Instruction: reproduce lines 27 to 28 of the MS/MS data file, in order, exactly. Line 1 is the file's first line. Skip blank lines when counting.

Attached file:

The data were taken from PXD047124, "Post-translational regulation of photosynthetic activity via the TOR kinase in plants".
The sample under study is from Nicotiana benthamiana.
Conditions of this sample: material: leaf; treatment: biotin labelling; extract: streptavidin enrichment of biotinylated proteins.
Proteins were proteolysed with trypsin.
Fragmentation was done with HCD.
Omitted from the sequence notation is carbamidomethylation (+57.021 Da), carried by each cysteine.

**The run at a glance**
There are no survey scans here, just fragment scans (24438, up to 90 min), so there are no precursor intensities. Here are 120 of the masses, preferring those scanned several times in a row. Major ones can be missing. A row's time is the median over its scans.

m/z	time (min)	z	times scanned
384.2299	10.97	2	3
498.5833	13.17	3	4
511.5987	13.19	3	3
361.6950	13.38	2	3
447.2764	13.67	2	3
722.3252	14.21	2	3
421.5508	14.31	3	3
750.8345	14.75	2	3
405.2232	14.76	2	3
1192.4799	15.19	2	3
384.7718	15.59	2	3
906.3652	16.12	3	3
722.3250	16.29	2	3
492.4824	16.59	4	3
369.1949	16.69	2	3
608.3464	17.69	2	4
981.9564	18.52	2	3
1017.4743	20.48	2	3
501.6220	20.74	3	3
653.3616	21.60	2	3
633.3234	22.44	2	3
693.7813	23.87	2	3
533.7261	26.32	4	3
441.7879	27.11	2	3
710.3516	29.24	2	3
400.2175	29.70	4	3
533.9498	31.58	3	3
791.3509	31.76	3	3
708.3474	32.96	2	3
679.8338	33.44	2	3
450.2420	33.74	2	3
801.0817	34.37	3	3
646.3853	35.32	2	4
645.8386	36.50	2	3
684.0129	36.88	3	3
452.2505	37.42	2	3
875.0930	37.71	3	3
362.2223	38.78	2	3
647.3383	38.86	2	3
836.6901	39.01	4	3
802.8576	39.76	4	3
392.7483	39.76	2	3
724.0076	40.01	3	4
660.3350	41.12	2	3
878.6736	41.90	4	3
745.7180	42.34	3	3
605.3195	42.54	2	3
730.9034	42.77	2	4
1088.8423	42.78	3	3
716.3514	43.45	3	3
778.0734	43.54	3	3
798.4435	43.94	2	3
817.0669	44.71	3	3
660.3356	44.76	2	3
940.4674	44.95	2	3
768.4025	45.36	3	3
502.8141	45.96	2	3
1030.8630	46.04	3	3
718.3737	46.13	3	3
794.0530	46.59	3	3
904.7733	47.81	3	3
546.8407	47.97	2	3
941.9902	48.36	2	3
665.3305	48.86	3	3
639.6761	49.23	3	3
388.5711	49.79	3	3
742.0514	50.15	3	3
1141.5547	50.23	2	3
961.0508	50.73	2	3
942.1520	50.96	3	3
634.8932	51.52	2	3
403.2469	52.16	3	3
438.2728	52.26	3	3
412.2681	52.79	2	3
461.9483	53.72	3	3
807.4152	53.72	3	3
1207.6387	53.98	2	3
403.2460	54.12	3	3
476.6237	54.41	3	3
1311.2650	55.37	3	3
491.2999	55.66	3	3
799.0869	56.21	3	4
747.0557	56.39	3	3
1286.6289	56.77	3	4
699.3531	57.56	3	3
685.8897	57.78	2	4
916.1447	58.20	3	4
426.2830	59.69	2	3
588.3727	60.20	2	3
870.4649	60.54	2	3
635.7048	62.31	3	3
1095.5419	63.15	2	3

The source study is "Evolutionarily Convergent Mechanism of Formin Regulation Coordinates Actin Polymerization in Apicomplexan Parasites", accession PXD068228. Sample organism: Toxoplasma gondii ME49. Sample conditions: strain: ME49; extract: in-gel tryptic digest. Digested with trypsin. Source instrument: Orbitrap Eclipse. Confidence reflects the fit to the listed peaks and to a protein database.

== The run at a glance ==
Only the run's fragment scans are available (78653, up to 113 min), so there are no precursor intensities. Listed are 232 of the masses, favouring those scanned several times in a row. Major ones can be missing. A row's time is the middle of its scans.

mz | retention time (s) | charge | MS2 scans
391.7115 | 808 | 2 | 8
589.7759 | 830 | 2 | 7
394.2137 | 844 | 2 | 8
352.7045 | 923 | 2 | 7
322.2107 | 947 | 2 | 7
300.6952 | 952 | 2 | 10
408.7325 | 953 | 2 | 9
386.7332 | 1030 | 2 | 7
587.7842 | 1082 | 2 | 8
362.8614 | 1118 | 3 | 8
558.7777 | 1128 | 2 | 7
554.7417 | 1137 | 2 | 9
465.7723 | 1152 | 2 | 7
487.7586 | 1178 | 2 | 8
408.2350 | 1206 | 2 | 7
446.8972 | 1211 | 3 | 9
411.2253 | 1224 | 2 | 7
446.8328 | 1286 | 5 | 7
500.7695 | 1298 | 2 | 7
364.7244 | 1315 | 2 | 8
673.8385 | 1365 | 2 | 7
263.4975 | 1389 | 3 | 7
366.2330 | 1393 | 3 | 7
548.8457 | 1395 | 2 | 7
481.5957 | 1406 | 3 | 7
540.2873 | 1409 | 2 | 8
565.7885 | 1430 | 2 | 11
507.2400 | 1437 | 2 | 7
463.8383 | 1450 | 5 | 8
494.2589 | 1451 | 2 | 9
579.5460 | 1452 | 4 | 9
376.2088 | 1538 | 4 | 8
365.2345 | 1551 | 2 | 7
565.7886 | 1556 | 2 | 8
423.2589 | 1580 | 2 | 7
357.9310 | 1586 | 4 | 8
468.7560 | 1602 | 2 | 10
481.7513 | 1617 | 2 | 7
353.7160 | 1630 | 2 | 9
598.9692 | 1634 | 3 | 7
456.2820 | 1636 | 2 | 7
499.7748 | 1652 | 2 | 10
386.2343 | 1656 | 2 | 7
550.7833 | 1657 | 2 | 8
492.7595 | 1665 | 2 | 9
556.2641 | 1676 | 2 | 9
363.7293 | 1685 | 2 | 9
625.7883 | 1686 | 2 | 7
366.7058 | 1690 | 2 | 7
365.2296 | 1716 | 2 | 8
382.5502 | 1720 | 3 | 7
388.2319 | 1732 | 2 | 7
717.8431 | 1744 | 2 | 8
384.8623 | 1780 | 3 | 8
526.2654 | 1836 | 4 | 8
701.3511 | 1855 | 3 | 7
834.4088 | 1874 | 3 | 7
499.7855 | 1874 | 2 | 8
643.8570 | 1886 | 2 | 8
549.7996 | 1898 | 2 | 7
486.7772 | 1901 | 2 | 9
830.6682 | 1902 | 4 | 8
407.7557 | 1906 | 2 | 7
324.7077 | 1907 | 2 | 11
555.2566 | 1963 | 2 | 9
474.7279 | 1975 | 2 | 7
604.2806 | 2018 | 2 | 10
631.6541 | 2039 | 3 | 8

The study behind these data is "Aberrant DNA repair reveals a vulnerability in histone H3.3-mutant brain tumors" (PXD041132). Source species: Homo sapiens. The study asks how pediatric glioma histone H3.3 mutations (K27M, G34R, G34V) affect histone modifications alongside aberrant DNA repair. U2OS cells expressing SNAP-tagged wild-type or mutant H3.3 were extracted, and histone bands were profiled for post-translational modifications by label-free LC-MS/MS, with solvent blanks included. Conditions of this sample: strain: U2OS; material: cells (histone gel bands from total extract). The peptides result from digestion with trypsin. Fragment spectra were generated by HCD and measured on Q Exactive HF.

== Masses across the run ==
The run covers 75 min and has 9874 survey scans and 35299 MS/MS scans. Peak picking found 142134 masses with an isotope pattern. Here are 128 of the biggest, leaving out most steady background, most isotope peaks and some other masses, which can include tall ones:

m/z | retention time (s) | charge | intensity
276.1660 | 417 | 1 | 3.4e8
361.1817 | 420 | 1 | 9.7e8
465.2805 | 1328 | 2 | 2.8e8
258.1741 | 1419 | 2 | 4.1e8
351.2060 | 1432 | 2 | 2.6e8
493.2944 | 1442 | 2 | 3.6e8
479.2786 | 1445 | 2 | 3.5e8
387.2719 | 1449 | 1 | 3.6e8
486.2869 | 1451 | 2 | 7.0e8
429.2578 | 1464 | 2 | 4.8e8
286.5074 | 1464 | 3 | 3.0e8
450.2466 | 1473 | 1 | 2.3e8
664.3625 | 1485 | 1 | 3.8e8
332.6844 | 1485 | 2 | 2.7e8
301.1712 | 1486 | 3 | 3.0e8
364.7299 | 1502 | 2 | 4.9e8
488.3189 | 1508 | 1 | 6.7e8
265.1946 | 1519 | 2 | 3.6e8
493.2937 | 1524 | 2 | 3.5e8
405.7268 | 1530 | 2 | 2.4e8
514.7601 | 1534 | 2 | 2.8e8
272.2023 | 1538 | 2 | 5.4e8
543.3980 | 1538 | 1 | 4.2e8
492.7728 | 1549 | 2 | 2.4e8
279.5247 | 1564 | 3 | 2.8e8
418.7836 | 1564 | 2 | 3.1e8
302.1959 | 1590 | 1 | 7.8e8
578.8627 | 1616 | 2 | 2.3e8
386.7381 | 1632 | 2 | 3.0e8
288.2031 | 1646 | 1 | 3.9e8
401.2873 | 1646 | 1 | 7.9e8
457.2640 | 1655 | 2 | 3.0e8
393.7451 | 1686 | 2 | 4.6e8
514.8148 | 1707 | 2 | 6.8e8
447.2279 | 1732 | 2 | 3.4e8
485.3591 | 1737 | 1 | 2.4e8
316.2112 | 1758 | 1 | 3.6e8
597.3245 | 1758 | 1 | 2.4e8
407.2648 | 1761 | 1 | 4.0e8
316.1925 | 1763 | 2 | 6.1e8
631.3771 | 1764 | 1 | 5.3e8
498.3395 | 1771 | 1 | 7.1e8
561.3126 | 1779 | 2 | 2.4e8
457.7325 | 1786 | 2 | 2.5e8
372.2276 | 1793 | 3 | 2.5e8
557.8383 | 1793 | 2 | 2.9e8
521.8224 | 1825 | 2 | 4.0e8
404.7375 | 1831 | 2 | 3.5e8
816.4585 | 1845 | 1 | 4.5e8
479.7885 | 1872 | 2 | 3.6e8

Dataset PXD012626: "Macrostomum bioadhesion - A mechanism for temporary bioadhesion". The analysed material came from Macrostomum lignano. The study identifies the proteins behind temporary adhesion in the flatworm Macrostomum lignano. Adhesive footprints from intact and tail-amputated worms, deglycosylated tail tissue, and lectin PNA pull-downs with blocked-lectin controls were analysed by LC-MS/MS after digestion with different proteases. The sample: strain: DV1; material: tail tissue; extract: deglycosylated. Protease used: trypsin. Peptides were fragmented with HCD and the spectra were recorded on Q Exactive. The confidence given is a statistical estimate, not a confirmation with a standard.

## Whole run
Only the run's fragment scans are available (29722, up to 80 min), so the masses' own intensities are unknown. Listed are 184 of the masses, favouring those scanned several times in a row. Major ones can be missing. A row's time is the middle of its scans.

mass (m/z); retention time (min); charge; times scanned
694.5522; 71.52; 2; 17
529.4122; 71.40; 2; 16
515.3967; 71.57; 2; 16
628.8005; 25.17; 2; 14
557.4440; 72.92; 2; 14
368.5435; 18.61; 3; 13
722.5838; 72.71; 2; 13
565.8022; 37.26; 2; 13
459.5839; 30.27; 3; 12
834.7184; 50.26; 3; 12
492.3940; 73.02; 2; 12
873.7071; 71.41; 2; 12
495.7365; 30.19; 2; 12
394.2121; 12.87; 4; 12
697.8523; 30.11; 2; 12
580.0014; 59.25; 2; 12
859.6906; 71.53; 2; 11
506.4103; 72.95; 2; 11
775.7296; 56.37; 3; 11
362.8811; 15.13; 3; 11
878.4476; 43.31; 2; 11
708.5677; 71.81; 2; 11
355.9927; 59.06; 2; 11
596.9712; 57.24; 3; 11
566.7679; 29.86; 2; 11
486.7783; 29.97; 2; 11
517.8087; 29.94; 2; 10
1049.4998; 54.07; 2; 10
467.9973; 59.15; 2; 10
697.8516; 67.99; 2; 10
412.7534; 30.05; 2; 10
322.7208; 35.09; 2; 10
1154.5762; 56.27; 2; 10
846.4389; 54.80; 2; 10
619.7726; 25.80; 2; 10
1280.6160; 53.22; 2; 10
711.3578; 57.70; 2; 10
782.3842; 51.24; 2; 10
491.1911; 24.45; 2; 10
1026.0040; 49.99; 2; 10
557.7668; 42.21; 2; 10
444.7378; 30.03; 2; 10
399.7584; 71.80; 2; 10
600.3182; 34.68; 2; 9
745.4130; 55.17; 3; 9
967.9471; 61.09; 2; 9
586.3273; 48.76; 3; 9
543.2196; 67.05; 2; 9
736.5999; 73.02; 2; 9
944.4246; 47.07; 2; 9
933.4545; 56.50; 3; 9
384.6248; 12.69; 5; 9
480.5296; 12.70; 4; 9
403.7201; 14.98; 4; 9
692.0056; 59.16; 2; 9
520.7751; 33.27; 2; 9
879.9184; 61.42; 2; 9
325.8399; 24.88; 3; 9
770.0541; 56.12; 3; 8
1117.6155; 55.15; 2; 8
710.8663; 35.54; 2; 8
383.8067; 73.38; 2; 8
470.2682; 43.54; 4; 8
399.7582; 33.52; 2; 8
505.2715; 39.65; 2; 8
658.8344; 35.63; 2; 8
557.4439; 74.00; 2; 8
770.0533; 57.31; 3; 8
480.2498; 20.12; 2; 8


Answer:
1017.4743	20.48	2	3
501.6220	20.74	3	3